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2019 Case Law Update: Denial of Compensability of Short-Term Respiratory Exposure Claim

Florida
September 12, 2019
November 21, 2019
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On October 17, 2019, the Florida First District Court of Appeal addressed whether the Judge of Compensation Claims (JCC) erred in denying Mr. Blanco’s Petitions for Benefits seeking workers’ compensation benefits, after he was exposed daily— for a short period of time— from November 24, 2017 through December 4, 2017, to concrete dust while working for Creative Management Services, LLC setting up the Art Basel show at the Miami Convention Center. See Blanco v. Creative Management Services, LLC/Tech. Ins. Co., 2019 Fla. App. LEXIS 15637.   Mr. Blanco asserted that this daily exposure to the concrete duty exacerbated his underlying chronic obstructive pulmonary disease.  Id.  The JCC did not find this credible.  The JCC also agreed with the expert medical examiner’s opinion that the claimant’s respiratory condition was caused by his seventeen year history of smoking.  Id.  “The JCC concluded that Blanco failed to meet his burden to show that he suffered an accident from exposure ‘in the course and scope of his employment.’”  Id.    

The Florida 1st DCA affirmed the Judge of Compensation’s order denying workers’ compensation benefits.  Id.    Mr. Blanco asserted five arguments challenging the Judge of Compensation’s order, however, the Florida 1st DCA wrote “only to address his arguments about the admission of expert testimony and the evidence supporting the JCC’s order denying benefits.”  Id.    

Mr. Blanco asserted that the JCC should have excluded the employer/carrier’s independent medical examiner’s medical opinions of Dr. McCluskey (even though his report was properly authenticated via deposition.)  Id.    The doctor opined that the major contributing cause of the claimant’s respiratory condition was his seventeen year smoking habit (“rather than his alleged exposure to debris during the eleven days he worked for CMS.”)  Id.    

Dr. McCluskey testified that he was “board-certified in occupational medicine and ha(d) a PHD in toxicology.”  Id.    He also testified about his extensive experience in determining the cause of exposure injuries like Blanco’s alleged injury.”  Id.  Despite same, the claimant challenged Dr. McCluskey’s medical opinions because he was not a board certified internist or pulmonologist.  Id.    

The Florida 1st DCA opined that Mr. Blanco “ignore(d) that Dr. McCluskey is a board-certified occupational medicine specialists with extensive experience in exposure cases leading to pulmonary problems.”  Id.   The Florida 1st DCA cited to the Florida Supreme Court’s decision in Chavez v. State, 12 So.3d 199, 2015 (Fla. 2009.)  Id.  “Under the rule of evidence, ‘[a] witness may be qualified as an expert through specialized knowledge, training, or education, which is not limited to academic, scientific, or technical knowledge.  Even though Dr. McCluskey was not board certified as a pulmonologist, his board certification in occupational medicine, his extensive training, and experience in exposure cases established his qualifications to opine on the dispute issue of causation.” Id.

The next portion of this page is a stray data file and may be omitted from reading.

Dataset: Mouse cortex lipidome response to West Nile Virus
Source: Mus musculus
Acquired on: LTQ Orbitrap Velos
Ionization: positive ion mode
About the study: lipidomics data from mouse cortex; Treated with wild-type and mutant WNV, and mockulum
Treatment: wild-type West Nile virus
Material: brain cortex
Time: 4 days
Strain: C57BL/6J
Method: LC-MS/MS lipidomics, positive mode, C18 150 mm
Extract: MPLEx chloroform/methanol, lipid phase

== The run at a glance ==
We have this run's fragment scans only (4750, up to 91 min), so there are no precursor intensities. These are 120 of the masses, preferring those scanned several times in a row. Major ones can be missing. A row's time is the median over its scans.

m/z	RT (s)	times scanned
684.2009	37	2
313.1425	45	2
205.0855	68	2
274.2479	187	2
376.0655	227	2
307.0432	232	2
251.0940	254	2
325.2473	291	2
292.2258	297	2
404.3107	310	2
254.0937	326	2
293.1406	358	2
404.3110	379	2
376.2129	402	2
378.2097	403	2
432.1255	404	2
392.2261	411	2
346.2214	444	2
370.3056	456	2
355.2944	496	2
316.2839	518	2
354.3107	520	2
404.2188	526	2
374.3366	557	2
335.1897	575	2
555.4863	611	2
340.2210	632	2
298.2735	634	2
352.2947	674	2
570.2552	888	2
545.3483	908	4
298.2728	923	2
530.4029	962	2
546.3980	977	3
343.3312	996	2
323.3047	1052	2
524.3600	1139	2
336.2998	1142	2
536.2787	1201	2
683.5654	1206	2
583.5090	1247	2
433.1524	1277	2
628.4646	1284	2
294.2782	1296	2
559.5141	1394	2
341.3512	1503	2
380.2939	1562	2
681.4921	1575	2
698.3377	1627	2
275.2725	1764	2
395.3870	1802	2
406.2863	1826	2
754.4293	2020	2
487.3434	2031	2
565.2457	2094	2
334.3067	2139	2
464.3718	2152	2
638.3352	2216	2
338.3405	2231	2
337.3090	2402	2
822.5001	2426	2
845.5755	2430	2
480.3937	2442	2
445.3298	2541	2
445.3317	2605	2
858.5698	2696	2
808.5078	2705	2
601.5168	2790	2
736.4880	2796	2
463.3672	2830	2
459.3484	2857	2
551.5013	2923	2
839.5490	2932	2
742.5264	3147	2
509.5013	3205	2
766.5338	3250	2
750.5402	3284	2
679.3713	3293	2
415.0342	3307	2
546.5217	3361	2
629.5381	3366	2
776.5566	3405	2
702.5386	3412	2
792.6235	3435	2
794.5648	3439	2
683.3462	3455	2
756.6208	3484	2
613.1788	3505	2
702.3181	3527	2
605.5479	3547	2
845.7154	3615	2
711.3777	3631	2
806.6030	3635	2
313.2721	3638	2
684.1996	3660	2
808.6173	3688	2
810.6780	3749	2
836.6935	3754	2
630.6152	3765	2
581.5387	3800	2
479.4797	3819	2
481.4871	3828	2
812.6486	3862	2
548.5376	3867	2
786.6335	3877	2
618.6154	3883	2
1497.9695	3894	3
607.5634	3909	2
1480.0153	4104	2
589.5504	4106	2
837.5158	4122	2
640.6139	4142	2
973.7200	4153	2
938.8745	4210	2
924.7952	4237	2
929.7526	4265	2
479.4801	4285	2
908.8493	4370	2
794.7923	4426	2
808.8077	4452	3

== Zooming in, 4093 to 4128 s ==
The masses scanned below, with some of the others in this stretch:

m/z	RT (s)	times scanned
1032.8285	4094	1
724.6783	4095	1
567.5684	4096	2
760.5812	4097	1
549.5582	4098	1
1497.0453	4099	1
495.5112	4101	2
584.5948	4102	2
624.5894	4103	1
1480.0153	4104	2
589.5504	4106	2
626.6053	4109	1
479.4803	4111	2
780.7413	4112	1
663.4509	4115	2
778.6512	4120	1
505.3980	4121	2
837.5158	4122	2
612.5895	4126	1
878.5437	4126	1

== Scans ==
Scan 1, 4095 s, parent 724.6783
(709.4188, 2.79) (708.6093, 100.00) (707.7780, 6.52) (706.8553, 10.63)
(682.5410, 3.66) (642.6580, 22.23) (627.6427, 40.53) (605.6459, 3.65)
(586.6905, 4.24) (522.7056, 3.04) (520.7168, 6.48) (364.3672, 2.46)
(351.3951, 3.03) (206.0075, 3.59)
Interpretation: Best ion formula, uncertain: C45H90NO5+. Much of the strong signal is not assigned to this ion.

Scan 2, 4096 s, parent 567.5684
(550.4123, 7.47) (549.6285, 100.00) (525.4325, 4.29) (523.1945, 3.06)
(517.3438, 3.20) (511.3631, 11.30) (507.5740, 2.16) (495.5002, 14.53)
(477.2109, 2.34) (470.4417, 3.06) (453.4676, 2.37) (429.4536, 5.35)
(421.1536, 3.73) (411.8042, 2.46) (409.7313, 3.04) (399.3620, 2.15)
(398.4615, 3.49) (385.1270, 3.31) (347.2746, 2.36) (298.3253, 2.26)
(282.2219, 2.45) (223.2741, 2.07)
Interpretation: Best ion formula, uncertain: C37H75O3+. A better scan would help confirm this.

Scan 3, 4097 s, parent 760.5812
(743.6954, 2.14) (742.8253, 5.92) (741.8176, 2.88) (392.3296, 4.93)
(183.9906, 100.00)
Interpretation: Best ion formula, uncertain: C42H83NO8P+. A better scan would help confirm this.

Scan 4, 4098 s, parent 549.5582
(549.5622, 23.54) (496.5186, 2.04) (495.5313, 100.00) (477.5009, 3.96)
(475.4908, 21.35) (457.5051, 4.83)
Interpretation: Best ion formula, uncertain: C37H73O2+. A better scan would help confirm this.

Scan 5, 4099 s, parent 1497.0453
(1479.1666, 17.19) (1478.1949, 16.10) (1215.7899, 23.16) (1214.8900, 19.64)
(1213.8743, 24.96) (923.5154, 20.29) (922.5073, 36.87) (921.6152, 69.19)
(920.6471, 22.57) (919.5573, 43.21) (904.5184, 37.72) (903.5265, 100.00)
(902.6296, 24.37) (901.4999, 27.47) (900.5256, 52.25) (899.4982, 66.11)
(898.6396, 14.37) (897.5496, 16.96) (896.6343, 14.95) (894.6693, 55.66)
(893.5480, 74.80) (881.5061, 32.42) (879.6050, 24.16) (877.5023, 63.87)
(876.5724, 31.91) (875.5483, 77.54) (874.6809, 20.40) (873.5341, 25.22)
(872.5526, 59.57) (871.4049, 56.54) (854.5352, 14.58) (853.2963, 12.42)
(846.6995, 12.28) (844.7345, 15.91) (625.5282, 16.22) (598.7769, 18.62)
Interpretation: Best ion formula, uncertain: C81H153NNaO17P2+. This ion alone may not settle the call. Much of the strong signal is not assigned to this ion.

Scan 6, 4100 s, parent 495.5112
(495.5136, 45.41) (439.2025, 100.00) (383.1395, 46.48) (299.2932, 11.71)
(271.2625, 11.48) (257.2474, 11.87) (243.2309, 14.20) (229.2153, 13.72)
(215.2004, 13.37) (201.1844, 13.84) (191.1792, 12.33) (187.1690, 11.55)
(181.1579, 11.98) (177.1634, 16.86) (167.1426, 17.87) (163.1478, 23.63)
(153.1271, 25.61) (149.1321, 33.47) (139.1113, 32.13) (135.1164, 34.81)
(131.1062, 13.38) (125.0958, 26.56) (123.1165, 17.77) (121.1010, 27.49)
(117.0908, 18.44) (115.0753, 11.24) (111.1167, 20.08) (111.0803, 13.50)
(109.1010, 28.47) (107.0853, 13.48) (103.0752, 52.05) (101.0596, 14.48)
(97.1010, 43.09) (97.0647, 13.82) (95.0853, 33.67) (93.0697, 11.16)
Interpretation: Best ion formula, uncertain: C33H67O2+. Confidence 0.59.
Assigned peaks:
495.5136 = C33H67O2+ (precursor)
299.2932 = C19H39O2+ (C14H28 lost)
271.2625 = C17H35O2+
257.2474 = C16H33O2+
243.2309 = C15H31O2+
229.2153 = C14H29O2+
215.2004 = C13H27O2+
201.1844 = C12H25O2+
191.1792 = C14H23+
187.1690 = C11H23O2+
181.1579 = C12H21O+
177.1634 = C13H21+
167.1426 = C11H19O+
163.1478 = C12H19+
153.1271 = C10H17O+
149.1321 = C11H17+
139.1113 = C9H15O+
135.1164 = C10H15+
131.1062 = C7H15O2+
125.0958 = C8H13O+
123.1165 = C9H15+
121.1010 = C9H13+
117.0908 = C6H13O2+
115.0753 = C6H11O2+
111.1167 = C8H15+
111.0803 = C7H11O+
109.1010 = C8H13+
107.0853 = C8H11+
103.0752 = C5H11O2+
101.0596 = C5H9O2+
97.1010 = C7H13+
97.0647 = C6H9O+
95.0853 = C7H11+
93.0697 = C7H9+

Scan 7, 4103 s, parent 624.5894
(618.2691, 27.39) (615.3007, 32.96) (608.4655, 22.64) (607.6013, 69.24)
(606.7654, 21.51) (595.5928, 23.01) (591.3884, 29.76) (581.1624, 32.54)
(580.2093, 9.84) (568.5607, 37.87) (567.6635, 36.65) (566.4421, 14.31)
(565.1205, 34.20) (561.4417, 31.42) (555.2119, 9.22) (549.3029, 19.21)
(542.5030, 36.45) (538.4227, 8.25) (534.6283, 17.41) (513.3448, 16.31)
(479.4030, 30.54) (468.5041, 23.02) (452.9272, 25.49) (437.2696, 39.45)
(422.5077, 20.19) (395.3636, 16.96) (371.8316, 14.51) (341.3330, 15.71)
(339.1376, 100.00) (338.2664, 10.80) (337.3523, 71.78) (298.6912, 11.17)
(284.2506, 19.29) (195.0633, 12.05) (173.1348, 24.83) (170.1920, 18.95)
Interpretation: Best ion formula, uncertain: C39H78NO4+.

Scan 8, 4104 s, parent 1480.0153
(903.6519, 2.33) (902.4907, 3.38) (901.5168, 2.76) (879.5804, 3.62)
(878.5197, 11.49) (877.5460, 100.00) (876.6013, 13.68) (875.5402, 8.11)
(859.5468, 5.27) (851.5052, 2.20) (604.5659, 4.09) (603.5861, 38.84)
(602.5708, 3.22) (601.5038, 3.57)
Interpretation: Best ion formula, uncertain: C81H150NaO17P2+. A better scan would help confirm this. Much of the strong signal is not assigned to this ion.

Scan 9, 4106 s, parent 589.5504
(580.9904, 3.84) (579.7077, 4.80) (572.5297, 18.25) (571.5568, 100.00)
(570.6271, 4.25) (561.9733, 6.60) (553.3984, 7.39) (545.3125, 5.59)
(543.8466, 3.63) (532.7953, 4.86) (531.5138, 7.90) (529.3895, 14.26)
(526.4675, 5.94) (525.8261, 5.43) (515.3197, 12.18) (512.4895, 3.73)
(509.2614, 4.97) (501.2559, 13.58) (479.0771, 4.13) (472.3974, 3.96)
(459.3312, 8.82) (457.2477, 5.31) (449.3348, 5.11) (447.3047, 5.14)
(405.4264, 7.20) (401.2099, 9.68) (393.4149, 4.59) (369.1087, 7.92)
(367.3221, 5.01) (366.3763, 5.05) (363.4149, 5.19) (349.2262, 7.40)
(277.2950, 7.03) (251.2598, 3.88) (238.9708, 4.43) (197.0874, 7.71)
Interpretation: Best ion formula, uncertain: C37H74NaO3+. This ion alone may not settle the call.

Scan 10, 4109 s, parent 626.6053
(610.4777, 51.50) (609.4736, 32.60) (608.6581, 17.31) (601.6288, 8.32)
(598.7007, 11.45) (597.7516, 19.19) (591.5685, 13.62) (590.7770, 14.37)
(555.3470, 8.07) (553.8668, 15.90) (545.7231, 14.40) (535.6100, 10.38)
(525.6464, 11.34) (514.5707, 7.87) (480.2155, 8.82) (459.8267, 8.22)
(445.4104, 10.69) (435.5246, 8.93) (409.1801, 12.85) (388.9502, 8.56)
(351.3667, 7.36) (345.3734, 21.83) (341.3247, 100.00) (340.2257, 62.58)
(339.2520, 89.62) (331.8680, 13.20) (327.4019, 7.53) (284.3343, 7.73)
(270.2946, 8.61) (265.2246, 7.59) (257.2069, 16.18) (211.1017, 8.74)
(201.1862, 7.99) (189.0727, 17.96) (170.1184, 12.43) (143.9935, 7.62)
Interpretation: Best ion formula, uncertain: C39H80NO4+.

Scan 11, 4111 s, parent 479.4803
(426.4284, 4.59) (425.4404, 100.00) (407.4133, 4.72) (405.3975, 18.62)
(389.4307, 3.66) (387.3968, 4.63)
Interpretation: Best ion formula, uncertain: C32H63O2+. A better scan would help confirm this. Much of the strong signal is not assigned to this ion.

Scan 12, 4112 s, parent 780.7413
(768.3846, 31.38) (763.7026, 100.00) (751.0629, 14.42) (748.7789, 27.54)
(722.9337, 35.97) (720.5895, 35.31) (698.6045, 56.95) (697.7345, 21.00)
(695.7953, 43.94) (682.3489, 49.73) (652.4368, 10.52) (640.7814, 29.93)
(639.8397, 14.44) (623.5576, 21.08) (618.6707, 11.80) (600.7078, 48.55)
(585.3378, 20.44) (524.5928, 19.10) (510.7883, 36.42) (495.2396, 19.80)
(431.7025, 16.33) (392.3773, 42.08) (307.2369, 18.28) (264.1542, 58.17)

Mr. Blanco also argued that the Judge of Compensation Claims should have stricken “Dr. McCluskey’s IME report as untrustworthy per se.”  Id.  In denying same, the JCC found the IME report admissible under the business records exception. Id. citing Heckford v. Fla. Dept. of Corrections, 699 So2d 247 (Fla. 1st DCA 1997.)  The claimant cited to McElroy v. Perry, 753 So.2d 121, 125-126 (Fla. 2d DCA 2000) to assert that Dr. McCluskey’s report was “prepared solely for litigation” and therefore “fell in the suspect category of trustworthiness as identified by Professor Ehrhardt in Florida Evidence Section 803.6 at 695 (1999 ed.) Id.    

The Florida 1st DCA disagreed with the claimant’s argument based on three reasons: “First, Chapter 440 specifically provides for the selection of IME doctors to resolve disputes…Second, the admissibility of medical opinions in workers’ compensation disputes is limited to certain providers, which includes IME doctors…Third, the McElroy court expressed a concern about the effect of an IME report, which may be cumulative, on a jury; in workers’ compensation cases there is no jury and the JCC, the factfinder, is also the one who determines the admissibility or trustworthiness of the evidence.” Id. citing Florida Statutes Sections 440.13(5)(a) and 440.13(5)(e)(2017.)  Therefore, the Florida 1st DCA opined that in accepting Dr. McCluskey’s medical opinion regarding major contributing cause, the JCC did not err.  Id.    

Based upon Blanco, if you intend to dispute an exposure claim (which are on the rise,) make sure (as the employer/carrier did in this claim) that you select an independent medical examiner who has specialized knowledge, training, or education in the relevant field, and note that such expertise need not necessarily be limited to academic, scientific, or technical knowledge. It is the physician’s experience and training as a whole which is critical, as opposed to a simplistic inquiry whether or not the physician is board certified in a particular area.  Said IME report will be admissible to assist in resolving your workers’ compensation dispute before a Judge of Compensation Claims.